Bethlehem: Occupied by Palestine

It’s not something we normally think about, that the Palestinians might actually be occupying territory illegally under international law, but it’s technically true.  The fact is ignored by international bodies, particularly the United Nations, which actually would be the party claiming the territory as its own.  How does this all work?


Referring back to West Jerusalem, Israel has struggled for years to enable global recognition of its sovereign rights over that half of the city, let alone the Eastern section.  The UN (and European Union) maintain that West Jerusalem is part of the so-called “Corpus Separatum” that was delineated by UN General Assembly Resolution 181 on 29 November 1947, the same that recommended splitting Britain’s mandate into a Jewish and Arab state.  The third section, which included Jerusalem, would be governed as a “separate body,” internationally, and by the United Nations.


That third section also includes Bethlehem.  Why was it included?  Bethlehem is sacred to Christians, making its proximity to Jerusalem a convenient way to connect the city’s three central faiths.  The majority of UN states at the time were also Christian, making the city a matter of their own religious concern.

The War of Independence that followed saw Israel capture West Jerusalem, but East Jerusalem, the Old City of Jerusalem and Bethlehem were captured by Jordan.  Only in 1967 did Israel grab hold of the Christian holy city, but in 1993, Israel kind of relinquished it.

The Oslo Accords created a tiered system of government in the West Bank: Area A, Area B and Area C.  C is the largest and includes virtually all Jewish settlements, is managed by Israel and policed by the IDF.  B is managed by the Palestinian Authority and policed by the IDF.  A is managed and policed by Palestine, the eight major cities of the West Bank.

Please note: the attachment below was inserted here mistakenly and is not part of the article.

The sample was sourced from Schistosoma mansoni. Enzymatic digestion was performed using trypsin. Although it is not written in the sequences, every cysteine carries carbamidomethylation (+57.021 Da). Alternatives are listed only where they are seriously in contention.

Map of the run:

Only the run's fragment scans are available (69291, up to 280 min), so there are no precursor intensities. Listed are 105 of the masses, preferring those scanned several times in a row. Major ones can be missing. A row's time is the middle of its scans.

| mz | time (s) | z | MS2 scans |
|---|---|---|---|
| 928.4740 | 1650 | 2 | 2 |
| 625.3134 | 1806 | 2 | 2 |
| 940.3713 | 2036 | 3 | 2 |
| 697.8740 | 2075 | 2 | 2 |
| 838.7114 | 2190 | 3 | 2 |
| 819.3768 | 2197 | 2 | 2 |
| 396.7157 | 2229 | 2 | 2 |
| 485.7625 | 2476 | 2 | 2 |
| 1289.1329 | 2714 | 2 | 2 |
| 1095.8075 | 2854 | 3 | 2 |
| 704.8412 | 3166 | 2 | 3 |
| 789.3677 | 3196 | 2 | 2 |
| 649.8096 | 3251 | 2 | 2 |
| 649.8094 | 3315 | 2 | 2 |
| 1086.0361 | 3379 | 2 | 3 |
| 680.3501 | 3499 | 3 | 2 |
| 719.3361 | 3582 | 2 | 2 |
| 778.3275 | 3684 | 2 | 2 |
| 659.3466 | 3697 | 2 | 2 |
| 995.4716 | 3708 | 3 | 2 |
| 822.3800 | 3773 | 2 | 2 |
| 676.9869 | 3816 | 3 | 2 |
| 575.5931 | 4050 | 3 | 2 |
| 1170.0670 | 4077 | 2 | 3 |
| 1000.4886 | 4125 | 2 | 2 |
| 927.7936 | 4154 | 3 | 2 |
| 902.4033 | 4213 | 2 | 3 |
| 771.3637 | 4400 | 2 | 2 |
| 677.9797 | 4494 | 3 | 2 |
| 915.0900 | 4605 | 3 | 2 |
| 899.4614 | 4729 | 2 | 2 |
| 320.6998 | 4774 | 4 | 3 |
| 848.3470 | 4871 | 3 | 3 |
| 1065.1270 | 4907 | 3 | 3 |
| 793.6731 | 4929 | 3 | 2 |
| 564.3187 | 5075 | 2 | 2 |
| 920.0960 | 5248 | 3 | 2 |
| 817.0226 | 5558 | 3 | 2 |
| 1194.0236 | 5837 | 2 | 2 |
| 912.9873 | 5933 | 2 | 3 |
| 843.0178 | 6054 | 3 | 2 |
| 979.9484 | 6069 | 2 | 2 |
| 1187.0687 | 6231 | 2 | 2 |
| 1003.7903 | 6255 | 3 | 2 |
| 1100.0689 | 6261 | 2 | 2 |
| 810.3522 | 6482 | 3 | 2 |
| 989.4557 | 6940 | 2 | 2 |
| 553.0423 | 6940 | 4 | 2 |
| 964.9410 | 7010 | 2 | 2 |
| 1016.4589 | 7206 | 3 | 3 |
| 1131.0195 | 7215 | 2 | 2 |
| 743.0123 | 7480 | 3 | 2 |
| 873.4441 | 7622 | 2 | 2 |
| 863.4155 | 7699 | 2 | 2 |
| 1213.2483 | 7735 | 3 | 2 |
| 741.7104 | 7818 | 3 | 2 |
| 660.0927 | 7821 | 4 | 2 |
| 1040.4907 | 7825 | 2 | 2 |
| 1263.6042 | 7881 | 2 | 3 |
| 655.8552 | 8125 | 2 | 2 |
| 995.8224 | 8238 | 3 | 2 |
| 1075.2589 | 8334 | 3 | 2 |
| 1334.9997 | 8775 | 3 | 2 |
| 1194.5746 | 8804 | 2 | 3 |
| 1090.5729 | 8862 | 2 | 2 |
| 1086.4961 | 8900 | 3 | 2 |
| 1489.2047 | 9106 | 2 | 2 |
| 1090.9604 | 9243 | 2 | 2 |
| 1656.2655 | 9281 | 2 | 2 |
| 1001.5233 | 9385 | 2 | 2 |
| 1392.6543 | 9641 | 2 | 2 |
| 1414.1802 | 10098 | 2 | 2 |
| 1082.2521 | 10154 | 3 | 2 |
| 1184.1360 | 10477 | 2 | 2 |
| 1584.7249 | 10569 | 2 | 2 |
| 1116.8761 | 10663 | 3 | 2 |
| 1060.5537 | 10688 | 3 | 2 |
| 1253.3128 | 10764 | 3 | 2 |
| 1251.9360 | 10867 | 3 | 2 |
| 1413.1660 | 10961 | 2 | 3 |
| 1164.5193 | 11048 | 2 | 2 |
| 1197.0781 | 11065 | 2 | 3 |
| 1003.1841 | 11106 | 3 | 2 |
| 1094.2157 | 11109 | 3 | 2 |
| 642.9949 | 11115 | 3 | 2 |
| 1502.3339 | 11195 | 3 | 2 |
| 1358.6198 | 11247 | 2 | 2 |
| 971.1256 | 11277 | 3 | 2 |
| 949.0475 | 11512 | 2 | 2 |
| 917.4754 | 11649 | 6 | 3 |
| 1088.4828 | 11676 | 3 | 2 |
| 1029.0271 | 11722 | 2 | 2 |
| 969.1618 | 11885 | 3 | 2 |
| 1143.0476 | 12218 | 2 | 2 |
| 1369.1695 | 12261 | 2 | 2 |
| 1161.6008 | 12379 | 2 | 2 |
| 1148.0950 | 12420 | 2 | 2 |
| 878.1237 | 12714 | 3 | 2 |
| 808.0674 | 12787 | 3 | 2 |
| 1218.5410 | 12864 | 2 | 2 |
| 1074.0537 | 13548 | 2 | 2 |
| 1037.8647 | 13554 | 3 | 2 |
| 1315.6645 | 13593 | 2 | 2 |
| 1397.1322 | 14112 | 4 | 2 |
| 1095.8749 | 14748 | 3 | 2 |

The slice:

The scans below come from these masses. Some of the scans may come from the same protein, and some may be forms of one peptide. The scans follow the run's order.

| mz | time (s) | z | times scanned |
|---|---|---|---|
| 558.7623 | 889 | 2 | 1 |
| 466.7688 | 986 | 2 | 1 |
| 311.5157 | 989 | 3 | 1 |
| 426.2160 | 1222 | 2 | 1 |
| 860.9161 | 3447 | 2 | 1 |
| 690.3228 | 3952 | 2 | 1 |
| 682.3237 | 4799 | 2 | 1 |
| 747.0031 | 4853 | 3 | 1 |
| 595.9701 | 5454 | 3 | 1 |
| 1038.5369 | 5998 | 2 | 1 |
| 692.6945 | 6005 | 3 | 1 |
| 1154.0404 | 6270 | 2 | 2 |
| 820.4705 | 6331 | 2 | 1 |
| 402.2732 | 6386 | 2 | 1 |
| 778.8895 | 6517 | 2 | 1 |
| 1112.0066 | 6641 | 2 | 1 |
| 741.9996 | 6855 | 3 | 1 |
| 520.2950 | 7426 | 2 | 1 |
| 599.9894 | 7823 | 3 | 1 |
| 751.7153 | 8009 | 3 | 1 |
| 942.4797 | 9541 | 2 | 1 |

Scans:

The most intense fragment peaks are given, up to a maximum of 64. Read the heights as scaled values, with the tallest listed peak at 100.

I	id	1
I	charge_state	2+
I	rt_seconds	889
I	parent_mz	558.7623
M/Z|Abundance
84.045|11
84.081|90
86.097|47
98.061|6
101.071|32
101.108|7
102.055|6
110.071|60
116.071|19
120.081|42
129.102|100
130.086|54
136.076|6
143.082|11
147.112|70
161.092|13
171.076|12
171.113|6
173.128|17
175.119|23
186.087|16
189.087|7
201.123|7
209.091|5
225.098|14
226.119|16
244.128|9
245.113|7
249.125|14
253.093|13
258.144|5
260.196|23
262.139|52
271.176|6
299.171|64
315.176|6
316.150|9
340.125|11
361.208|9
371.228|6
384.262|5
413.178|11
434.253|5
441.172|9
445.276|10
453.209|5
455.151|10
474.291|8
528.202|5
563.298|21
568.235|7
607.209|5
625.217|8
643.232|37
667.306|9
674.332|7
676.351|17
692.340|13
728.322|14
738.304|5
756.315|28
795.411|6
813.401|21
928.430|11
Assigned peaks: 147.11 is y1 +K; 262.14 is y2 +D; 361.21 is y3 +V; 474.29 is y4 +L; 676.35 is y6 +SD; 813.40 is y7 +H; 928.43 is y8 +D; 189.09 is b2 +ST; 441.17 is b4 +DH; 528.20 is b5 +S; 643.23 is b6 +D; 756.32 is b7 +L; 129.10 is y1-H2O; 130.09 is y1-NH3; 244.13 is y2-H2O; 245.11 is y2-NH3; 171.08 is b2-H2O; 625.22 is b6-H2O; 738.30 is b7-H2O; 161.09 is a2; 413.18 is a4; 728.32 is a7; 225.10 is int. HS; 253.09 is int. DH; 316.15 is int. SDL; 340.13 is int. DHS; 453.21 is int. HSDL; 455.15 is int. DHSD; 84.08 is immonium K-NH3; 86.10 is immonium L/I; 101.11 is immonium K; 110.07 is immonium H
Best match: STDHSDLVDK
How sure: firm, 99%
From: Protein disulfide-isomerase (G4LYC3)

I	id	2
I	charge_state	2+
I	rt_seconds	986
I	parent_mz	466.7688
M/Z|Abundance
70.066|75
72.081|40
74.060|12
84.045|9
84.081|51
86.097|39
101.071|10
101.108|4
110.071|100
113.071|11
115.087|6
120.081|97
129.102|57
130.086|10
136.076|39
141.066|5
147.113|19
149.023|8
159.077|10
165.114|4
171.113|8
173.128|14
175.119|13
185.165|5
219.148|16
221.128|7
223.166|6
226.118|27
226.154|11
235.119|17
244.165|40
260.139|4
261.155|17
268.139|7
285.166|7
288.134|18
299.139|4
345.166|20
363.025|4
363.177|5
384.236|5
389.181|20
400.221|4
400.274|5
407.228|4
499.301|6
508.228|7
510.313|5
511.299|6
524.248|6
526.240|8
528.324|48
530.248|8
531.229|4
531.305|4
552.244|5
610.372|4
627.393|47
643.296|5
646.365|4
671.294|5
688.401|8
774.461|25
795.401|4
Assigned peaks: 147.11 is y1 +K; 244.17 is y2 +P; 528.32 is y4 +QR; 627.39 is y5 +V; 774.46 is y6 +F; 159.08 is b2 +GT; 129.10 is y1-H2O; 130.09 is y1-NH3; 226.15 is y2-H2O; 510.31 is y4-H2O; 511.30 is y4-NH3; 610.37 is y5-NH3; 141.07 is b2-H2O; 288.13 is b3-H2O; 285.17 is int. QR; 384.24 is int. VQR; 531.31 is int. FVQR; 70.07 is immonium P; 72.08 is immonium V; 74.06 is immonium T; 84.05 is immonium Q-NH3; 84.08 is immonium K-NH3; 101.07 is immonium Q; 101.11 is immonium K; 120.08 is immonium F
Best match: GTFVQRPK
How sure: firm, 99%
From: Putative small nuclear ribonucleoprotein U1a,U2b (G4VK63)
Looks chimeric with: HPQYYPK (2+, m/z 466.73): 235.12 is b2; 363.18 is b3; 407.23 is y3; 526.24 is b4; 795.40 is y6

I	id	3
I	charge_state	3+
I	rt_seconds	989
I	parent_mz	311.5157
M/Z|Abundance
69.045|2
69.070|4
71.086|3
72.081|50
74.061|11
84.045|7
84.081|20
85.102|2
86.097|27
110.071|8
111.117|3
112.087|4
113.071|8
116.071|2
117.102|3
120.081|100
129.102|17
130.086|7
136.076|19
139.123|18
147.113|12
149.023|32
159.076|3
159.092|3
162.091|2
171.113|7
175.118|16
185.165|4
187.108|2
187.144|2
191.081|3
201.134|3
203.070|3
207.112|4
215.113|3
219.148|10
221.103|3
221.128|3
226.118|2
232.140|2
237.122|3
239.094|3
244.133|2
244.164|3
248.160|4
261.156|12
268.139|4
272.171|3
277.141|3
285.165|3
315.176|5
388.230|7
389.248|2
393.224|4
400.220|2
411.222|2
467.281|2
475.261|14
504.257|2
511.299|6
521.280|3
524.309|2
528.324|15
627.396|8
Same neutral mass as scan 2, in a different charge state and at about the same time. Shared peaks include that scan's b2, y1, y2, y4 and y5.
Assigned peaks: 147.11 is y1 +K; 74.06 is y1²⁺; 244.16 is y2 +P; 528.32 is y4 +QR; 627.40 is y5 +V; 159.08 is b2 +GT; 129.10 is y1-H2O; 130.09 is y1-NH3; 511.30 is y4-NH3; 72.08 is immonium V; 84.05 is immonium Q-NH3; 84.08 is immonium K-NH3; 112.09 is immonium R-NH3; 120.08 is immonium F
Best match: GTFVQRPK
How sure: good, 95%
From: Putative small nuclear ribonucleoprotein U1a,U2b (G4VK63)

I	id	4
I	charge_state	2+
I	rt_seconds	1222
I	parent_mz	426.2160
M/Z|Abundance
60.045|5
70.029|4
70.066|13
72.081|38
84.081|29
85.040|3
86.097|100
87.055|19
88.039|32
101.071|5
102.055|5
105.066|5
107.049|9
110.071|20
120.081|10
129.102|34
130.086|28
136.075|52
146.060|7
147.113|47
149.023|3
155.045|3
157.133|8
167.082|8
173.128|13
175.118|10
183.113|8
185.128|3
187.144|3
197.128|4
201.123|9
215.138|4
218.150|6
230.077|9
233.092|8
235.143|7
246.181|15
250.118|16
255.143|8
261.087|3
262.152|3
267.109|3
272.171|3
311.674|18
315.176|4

Area A is claimed and completely controlled by the Palestinian Authority

Palestine is in full control of Bethlehem and considers the city its own.  The claim isn’t any different than Israel’s claim to West Jerusalem, yet no resolutions have demanded (even symbolically) that Palestine relinquish its claims to the city.  Just as the nations of the world de facto recognize Israel’s incontrovertible hold on West Jerusalem, so too do they recognize Palestine’s control of the Christian city.

International bodies have put the onus on Israel as the occupier of the city, but the IDF and the government in Jerusalem have taken a hands-off approach to the city aside from erecting a barrier between it and Jerusalem to protect against suicide bombers during the Second Intifada.  The pressure the Christian citizens of the city have endured has been under the power of the Palestinian Authority, either by a direct result of its policies or its complete lack of regard for the well-being of the city’s inhabitants.

Muslim gangs demand protection money from shopkeepers and Christians have lost property to Bethlehem Muslims in unlawful seizures.  Christians have left the city in droves, reducing the population from 70% Christian when Resolution 181 was passed down to 15 today.  In the opinion of Khaled Abu Toameh, correspondent on Arab affairs for the Jerusalem Post, the city’s dwindling Christian leaders are reluctant to blame local causes for their plight.

Where are the condemnations against the Palestinian Authority’s allowance of ethnic cleansing in the city, if international organizations choose to accuse Israel of doing such things in Jerusalem?

Why doesn’t the UN stake its claim and oppose Palestinian rule of the city, especially as that rule is changing the city’s ethnic composition?

Maybe I shouldn’t advocate the UN start drawing up similar claims to the city in its resolutions about disputed territory; on the contrary, perhaps they should officially recognize this territorial dispute over what was intended to be the Corpus Separatum is only between Israel and Palestine, not the UN.  Just as Bethlehem is essentially a Palestinian city, so too West Jerusalem is an Israeli city.  Let them pass their resolutions calling for the city of Jerusalem to be a shared or divided capital – let them.  At least it’s a more honest approach.

About the Author
Gedalyah Reback is an experienced writer on technology, startups, the Middle East and Islam. He also focuses on issues of personal status in Judaism, namely conversion.